The cycle of fantasy football existence in many ways mirrors this behavior. We have someone new and young (like, say, Randall Cobb), and expecting a glorious output from them just feels so right. But then we have the old guard, and the established creaky guy who may or may not be grizzled. He’s often aging, he’s sometimes slowing, and he’s had his share of breaks and tears. But for all of his flaws, there’s still a history we can look back on while nodding our heads. There’s still some degree of a comfort level.

This year, the old guy vs. new guy battle in fake football could be fought between T.Y. Hilton and Greg Jennings.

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griffin-titans2

You should be confident in Robert Griffin III’s health. He hasn’t had a setback, and starting tomorrow he’ll participate in a full team workout for the first time, getting some reps in 11-on-11 drills. Mike Shanahan’s leash is still around his neck, but it’s loosening slowly.

And today Griffin said these glorious words: “there’s no doubt I’m playing in Week 1″. That sensation you’re feeling is known as bliss, or possibly even a sexual awakening, depending on how far you’re willing to take this.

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meachem2

We now have a full week of preseason football to digest, and the practice of picking apart the few meaningful fantasy nuggets from the minefield of elongated boxscores is ongoing.

There are few definitive conclusions we can make following Week 1 of the preseason. That’s the nature of early August, as this isn’t a place where definitive conclusions usually live. However, here’s one statement that feels increasingly obvious: Robert Meachem is the suckiest suck that ever sucked.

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pierre garcon again2

Risk is scary, and unless you’re the daredevil type who treats skydiving into a volcano as the average Tuesday, most humans try to manage risk. Example: a long weekend is starting in a matter of hours here in the great nation of Canada, and to ensure that I don’t have to make multiple trips, I’ve purchased many boxes filled with beer. All risk is now gone.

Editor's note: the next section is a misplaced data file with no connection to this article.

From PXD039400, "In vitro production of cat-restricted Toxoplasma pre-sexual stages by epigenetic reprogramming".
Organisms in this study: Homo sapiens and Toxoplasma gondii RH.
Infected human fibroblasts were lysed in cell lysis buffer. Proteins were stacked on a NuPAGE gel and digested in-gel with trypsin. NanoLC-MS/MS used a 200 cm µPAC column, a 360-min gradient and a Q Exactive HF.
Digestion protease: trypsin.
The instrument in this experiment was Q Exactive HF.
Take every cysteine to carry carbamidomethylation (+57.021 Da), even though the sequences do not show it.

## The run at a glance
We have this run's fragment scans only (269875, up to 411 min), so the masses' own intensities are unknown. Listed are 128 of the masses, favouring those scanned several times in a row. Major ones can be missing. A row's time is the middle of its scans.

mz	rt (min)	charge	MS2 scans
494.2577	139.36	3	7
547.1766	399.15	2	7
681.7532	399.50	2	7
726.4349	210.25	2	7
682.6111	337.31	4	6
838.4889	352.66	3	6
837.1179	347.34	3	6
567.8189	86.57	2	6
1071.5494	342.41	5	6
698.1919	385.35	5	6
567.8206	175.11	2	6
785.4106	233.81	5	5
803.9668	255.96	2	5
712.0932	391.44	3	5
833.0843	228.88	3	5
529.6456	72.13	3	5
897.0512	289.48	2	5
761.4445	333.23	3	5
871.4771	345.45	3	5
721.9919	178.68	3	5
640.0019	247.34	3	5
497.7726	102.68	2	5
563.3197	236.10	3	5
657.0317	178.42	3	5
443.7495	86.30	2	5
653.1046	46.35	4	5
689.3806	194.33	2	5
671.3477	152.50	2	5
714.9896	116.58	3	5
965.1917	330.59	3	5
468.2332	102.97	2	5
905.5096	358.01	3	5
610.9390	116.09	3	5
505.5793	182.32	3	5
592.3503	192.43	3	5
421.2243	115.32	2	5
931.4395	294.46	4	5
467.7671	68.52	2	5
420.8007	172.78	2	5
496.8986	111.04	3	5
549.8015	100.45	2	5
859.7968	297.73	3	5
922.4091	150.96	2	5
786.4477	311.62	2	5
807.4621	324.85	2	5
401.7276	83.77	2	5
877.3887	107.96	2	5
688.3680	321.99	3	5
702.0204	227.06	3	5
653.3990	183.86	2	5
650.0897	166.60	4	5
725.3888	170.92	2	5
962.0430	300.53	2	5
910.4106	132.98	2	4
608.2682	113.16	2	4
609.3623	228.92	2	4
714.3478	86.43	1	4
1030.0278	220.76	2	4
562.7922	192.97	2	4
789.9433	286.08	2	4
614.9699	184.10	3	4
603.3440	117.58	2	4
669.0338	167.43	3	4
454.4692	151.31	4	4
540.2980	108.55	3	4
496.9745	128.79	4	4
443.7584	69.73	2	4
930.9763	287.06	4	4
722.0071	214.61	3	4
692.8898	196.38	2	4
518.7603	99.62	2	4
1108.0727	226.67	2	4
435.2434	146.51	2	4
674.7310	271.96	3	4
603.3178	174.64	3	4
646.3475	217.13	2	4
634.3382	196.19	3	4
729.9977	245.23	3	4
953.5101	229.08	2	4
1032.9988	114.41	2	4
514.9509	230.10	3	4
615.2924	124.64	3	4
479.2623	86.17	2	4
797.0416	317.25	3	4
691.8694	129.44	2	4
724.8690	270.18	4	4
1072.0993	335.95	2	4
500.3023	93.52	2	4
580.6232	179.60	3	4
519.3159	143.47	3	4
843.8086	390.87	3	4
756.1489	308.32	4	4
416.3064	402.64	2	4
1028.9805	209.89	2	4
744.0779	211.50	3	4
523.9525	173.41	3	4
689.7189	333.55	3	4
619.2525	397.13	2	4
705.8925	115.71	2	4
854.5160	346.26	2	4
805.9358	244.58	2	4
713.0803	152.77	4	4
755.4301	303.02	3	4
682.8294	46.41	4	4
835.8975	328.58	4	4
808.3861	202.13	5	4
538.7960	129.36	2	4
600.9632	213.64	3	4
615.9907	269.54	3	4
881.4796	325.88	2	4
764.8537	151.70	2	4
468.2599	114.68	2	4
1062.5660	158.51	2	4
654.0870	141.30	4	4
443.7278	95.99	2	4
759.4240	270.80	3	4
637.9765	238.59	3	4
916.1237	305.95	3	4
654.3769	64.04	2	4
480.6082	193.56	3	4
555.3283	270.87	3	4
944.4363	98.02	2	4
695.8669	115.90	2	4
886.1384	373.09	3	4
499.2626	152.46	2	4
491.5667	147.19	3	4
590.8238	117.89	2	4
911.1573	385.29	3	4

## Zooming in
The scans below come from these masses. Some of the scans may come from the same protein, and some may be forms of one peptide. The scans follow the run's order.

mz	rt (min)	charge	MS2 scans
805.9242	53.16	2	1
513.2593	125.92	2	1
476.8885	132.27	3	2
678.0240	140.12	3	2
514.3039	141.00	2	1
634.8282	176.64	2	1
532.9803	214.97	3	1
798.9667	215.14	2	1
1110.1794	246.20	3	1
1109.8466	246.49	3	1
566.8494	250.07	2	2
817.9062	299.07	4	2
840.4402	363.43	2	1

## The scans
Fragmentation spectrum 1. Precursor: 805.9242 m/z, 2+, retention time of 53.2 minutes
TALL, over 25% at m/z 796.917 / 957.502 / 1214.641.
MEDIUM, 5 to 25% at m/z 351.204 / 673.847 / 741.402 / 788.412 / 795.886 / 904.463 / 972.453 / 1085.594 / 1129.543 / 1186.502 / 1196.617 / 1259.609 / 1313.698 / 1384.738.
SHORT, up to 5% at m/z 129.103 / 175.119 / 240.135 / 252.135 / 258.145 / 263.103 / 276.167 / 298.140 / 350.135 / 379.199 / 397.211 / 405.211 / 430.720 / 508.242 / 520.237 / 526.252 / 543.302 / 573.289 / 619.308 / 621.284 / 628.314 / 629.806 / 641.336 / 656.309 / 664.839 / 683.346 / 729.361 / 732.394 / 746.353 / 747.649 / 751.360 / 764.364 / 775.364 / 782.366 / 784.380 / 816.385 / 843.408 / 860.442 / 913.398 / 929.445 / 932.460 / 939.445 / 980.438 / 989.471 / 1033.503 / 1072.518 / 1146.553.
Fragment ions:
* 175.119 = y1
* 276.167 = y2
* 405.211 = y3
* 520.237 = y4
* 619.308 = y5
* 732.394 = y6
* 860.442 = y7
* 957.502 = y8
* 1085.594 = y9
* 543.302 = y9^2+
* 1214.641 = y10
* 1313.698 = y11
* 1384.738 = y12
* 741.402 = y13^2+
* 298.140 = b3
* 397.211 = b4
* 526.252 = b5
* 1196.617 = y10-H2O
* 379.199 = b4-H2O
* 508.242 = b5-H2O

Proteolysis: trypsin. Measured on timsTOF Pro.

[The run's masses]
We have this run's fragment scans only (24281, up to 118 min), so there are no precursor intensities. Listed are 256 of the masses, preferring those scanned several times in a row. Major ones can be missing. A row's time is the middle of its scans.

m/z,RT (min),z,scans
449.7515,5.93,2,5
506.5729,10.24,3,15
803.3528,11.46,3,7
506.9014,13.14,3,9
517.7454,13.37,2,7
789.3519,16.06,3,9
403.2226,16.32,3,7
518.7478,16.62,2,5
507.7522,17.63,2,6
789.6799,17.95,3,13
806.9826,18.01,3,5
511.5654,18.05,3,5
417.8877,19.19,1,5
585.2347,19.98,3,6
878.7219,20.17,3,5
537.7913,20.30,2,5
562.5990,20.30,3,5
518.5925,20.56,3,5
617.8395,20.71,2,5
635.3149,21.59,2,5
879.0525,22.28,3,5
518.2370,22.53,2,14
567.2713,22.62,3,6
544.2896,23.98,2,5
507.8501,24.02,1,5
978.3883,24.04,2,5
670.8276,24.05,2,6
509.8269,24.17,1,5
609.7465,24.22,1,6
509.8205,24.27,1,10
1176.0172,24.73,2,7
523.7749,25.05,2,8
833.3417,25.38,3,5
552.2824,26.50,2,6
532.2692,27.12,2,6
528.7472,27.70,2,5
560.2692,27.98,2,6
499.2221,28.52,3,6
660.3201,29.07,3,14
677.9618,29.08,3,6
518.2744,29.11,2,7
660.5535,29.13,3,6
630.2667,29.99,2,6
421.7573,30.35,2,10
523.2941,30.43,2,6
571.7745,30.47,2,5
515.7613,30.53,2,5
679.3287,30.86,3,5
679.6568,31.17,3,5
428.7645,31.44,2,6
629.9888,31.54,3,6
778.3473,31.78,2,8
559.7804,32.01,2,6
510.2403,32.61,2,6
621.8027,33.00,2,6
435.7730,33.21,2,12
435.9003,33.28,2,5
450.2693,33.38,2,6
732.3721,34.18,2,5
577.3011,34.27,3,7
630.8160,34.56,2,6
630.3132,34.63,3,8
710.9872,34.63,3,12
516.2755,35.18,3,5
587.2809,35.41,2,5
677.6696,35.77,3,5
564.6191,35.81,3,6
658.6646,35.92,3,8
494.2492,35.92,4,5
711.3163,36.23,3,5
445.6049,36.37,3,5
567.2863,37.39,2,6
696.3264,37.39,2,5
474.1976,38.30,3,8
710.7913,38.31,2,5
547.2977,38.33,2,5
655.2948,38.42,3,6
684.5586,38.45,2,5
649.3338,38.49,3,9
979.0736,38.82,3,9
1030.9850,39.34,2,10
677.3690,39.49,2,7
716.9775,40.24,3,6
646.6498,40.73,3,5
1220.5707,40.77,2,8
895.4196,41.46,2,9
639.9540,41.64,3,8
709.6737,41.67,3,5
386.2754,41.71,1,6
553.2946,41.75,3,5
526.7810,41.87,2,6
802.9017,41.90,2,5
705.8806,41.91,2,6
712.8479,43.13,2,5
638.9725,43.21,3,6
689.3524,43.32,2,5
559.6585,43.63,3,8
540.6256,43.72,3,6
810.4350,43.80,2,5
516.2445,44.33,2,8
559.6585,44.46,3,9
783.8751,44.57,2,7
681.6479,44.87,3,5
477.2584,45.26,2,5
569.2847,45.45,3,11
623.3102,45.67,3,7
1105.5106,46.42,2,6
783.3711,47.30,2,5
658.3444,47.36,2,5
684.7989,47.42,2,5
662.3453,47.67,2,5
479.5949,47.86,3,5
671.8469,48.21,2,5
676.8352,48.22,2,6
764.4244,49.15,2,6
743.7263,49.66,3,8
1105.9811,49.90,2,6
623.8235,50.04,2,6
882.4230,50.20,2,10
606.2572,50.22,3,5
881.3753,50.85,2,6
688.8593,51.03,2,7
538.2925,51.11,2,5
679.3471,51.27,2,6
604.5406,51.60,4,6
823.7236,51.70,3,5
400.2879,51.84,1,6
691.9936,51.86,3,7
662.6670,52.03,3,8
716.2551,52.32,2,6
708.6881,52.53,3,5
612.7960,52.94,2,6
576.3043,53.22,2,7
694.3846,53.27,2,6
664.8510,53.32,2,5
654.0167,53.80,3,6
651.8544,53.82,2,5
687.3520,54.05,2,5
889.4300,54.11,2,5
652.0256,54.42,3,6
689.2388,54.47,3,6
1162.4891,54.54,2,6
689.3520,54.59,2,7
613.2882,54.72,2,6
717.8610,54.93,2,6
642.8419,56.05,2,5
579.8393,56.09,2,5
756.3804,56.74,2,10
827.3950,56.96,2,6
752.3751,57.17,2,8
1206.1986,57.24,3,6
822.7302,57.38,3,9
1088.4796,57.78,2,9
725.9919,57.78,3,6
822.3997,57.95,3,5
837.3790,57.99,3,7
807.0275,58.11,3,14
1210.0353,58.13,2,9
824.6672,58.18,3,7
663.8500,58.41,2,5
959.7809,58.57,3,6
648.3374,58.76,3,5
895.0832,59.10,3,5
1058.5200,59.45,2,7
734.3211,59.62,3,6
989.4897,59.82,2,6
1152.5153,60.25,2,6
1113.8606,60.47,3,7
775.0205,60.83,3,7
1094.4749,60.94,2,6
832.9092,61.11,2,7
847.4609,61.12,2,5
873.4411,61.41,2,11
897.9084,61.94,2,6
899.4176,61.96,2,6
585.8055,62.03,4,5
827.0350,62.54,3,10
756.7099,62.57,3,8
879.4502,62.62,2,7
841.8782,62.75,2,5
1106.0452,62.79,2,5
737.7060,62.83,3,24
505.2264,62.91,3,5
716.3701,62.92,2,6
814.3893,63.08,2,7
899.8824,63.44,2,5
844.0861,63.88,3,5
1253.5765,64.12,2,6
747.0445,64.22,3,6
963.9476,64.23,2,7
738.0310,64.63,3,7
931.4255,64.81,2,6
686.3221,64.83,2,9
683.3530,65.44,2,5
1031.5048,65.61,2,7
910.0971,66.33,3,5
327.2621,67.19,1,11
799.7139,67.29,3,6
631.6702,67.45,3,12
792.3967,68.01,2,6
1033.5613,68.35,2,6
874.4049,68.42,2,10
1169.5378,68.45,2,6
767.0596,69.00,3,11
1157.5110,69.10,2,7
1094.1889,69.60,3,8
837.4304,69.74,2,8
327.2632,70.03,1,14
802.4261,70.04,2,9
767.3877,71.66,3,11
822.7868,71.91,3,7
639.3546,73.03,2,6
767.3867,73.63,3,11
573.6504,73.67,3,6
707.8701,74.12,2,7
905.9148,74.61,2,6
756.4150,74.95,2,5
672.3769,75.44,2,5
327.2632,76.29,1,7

At its most basic level, fantasy football is rooted in risk management. But that doesn’t mean risk should be entirely avoided, because doing so is impossible. There are no guarantees, or entirely safe picks.

Embracing a certain degree of risk is how quality draft value is found. Wherever there’s an opportunity for value, there’s also often a flaw. The two are linked, but the chance for value needs to be far greater than the likelihood of the worst possible scenario (usually, injury) becoming reality.

Right now, that’s especially true with two players, one of whom is at a position where scarcity is a significant concern.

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braylon-edwards2

Hello there. This is a post in which we’ll bravely explore the dark and deepest depths of depth charts, looking for sleepers who are sometimes absurdly deep that you should watch out for either as a late-round flier, or an early season waiver wire add. I’ll also be wrong often in this post, so you can enjoy that too.

Most days and most years, I would hate myself for even hinting at any kind of value hidden somewhere within the body and hands of Braylon Edwards. This day, apparently, isn’t most days, pretty much because someone has to catch footballs for the New York Jets.